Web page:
Alatar: "Although five Istari are said to have come to Middle-earth, two play no part in the histories of the Westlands that have come to Men, for the others were said to have gone to the far east of Middle-earth. These two were the Ithryn Luin, "The Blue Wizards", and though it is known that they were called Alatar and Pallando in the Undying Lands and were chosen by the Vala Oromë the Horseman, nothing else is known of their lives and deeds." - From the text above.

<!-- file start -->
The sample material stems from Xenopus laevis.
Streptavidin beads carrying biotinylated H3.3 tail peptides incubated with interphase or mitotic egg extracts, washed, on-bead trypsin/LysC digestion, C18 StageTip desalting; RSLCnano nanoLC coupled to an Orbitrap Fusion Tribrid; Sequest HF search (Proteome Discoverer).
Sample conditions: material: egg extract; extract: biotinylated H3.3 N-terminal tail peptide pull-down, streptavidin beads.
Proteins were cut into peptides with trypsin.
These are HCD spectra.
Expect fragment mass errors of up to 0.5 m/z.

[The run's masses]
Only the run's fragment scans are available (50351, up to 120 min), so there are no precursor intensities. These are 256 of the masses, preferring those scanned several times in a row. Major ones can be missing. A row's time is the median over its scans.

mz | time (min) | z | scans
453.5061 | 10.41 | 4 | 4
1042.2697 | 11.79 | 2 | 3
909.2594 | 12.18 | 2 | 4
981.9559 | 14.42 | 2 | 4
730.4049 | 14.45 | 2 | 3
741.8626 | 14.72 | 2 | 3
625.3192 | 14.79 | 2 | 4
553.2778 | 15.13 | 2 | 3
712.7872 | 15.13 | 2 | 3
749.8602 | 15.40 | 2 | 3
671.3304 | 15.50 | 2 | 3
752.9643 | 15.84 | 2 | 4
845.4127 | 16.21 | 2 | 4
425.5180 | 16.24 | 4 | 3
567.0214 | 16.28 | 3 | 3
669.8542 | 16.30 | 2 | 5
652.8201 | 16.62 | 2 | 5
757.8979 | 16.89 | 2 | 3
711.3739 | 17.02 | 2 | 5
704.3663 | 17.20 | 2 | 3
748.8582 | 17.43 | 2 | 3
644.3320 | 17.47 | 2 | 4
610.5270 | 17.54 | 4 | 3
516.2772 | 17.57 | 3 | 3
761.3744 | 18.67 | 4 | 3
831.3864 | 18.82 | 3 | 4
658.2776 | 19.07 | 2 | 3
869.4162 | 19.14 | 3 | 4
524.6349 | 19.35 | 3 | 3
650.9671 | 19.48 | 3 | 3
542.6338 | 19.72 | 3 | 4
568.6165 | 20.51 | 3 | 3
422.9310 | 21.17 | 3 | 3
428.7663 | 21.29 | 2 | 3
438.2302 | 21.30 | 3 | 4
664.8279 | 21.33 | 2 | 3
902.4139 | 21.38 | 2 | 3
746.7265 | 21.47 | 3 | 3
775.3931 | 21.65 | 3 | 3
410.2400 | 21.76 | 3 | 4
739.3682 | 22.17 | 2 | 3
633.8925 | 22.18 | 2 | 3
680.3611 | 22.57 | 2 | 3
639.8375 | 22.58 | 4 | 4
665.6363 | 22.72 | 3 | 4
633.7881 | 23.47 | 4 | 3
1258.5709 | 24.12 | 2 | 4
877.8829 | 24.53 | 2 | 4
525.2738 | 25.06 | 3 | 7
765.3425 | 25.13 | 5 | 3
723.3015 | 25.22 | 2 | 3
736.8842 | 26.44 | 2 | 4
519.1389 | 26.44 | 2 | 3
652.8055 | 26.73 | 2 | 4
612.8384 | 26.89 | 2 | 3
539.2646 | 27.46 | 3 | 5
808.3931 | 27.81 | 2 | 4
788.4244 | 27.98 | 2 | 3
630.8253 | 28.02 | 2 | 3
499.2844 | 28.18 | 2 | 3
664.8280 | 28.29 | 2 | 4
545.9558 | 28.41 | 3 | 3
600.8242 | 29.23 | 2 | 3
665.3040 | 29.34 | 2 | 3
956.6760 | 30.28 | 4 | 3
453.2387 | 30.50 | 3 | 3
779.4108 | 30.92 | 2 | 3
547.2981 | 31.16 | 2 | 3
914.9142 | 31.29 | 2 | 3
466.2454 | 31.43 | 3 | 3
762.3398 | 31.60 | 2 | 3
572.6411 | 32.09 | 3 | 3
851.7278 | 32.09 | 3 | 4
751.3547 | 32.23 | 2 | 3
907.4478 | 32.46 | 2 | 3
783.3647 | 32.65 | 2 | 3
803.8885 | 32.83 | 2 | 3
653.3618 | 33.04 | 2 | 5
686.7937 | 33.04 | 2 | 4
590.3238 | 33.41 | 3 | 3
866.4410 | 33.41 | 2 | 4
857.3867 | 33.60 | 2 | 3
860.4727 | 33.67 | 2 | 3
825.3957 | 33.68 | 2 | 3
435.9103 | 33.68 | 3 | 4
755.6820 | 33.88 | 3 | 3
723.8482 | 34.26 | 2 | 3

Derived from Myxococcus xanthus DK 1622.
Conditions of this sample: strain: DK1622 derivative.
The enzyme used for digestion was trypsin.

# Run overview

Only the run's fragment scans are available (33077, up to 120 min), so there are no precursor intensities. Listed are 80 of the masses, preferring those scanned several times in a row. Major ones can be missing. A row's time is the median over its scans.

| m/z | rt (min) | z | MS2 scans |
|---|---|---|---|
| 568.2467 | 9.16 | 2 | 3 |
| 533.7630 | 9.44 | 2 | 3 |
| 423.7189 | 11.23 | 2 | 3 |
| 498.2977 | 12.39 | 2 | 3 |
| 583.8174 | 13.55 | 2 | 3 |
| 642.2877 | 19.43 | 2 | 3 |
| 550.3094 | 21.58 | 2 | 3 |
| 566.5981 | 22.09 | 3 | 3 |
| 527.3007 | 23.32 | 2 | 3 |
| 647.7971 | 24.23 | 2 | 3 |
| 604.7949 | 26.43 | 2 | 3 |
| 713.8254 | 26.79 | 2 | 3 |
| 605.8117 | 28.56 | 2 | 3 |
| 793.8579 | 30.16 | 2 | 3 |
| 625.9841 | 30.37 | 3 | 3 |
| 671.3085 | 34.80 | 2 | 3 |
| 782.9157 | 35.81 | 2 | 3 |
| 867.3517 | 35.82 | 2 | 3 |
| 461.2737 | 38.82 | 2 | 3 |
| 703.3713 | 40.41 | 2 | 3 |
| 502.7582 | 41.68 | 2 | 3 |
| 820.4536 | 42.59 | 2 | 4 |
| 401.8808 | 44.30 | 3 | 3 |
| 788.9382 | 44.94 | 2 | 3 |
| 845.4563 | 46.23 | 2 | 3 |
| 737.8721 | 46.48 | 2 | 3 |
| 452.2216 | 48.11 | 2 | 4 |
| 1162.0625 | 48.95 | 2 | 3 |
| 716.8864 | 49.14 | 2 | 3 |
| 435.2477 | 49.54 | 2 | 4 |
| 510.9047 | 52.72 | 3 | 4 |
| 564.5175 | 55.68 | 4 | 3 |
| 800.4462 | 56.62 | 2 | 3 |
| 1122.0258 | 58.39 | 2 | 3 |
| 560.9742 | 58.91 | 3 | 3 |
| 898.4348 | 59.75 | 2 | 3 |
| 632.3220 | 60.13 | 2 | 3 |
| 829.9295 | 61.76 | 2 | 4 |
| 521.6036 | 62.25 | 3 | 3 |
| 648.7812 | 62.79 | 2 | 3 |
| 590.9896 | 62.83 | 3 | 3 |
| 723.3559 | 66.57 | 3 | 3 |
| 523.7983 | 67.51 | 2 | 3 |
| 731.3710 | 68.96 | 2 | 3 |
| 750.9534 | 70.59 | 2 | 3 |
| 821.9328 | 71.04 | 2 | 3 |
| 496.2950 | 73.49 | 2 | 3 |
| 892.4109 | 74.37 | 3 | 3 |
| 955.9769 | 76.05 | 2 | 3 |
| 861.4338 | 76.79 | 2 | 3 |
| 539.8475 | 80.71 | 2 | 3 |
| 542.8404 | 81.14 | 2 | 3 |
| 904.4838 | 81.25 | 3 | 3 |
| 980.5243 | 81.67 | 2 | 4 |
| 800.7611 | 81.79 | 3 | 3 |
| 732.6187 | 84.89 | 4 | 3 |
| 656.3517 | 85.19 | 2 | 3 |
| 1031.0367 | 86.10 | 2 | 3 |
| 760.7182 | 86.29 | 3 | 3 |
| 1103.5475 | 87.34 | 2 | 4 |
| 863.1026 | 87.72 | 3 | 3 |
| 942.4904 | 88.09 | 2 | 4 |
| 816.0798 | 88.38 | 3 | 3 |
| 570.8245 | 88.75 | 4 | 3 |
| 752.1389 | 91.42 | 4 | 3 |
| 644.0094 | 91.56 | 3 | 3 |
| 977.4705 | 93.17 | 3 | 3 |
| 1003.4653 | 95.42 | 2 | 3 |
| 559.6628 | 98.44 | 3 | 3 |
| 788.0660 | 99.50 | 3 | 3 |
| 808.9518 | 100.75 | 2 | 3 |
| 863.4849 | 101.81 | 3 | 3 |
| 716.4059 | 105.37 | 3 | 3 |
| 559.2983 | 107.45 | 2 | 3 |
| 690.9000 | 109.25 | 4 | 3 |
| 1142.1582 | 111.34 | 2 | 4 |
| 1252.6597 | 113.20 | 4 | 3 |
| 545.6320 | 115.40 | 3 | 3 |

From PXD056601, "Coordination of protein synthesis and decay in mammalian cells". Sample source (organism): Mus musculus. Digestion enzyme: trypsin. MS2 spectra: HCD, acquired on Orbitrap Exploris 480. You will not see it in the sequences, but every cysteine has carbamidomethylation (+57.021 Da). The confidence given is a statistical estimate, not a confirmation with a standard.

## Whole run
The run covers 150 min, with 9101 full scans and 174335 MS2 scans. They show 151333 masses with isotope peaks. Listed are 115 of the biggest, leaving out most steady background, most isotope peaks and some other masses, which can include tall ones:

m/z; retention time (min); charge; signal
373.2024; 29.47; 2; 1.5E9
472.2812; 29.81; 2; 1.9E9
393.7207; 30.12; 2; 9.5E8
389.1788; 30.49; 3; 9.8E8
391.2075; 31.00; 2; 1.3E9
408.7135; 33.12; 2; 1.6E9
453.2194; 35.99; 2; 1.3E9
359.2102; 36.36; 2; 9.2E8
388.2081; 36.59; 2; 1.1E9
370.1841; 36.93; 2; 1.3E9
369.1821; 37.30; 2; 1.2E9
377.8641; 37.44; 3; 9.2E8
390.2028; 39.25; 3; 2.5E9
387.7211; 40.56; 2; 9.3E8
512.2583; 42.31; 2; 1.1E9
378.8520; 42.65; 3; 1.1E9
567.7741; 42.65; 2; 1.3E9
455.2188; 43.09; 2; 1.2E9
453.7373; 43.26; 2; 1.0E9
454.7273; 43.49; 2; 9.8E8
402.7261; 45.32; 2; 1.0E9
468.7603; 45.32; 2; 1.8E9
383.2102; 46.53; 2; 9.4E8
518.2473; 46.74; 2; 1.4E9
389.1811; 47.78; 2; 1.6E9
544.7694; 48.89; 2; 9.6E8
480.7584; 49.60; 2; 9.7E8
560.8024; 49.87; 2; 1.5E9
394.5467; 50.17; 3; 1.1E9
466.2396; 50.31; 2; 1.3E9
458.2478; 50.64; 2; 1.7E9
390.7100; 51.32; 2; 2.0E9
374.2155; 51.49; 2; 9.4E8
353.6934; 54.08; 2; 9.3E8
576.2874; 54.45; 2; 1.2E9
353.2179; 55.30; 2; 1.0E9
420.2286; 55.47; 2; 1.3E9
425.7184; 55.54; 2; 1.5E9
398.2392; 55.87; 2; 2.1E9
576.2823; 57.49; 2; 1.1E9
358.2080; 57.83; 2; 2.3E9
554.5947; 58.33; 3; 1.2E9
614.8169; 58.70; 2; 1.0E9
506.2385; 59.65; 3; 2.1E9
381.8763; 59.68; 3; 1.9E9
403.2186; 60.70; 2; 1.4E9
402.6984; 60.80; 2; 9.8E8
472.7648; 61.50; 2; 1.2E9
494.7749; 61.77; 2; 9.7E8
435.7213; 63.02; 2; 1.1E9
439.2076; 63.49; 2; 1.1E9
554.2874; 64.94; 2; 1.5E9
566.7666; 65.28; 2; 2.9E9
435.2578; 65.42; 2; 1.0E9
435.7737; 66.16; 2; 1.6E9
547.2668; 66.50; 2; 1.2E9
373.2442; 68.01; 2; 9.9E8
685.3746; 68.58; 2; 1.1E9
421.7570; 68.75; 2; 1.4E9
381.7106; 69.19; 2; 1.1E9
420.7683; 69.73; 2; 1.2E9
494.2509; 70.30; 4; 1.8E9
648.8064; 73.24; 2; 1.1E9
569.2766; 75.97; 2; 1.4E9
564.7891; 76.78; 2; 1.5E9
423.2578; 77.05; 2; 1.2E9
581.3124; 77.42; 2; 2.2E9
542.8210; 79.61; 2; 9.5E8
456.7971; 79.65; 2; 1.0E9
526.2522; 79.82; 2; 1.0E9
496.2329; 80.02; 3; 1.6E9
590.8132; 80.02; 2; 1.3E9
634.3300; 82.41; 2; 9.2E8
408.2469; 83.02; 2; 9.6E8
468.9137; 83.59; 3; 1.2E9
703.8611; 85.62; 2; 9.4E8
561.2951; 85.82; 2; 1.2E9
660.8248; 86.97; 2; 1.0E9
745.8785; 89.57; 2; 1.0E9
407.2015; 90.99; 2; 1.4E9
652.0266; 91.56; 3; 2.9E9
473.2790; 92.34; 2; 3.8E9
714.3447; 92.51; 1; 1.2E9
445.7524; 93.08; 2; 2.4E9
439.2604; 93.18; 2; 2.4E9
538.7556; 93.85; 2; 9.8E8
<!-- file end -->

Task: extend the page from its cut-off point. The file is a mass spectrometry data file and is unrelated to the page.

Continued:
Gandalf the Grey: Istari, Wizard of Middle-earth. In the Undying Lands, Gandalf was a Maia spirit, Olórin, who lived in the gardens of Lórien, the Dream Master, and often visited Nienna the Compassionate. About the year 1000 of the Third Age of the Sun, he was chosen as one of the Istari or Wizards that were sent to Middle-earth. Called Gandalf the Grey in Westron, he was Mithrandir, or "grey pilgrim", to the Elves, Tharkûn to the Dwarves, and Incánus to the Haradrim. His outward form was that of a bearded old man dressed in a great cloak with a tall pointed hat and a long staff. Upon his arrival in the Grey Havens, Círdan gave him Narya, the "ring of fire". For over two thousand years, Gandalf worked against the rising evil powers on Middle-earth. In 2941, Gandalf inspired the Quest of the Lonely Mountain that resulted in the slaying of Smaug the Dragon. During this quest, Gandalf acquired the sword Glamdring, and Bilbo Baggins acquired the One Ring. It was Gandalf who recognized the power of the One Ring and learned how it might be destroyed. In 3018, Gandalf came to Frodo Baggins in the Shire and initiated the Quest of the Ring. In Rivendell, he became one of the Fellowship of the Ring, and led them through many perils. Then, upon the bridge of Khazad-dûm, Gandalf fell in mortal conflict with the Balrog of Moria. However, the Wizard`s spirit was resurrected as Gandalf the White, a radiant being that no weapon could harm. During the War of the Ring, Gandalf the White on his horse Shadowfax was everywhere: inspiring King Théoden in Rohan, vanquishing Saruman in Isengard, and holding back the Witch-king at the gates of Minas Tirith. He fought with the captains of the Army of the West before the Black Gates of Mordor, while the Ringbearer destroyed the One Ring. After the war, Gandalf oversaw the reuniting of Gondor and Arnor, then in 3021 embarked on the Last Sailing of the Keepers of the Rings to the Undying Lands.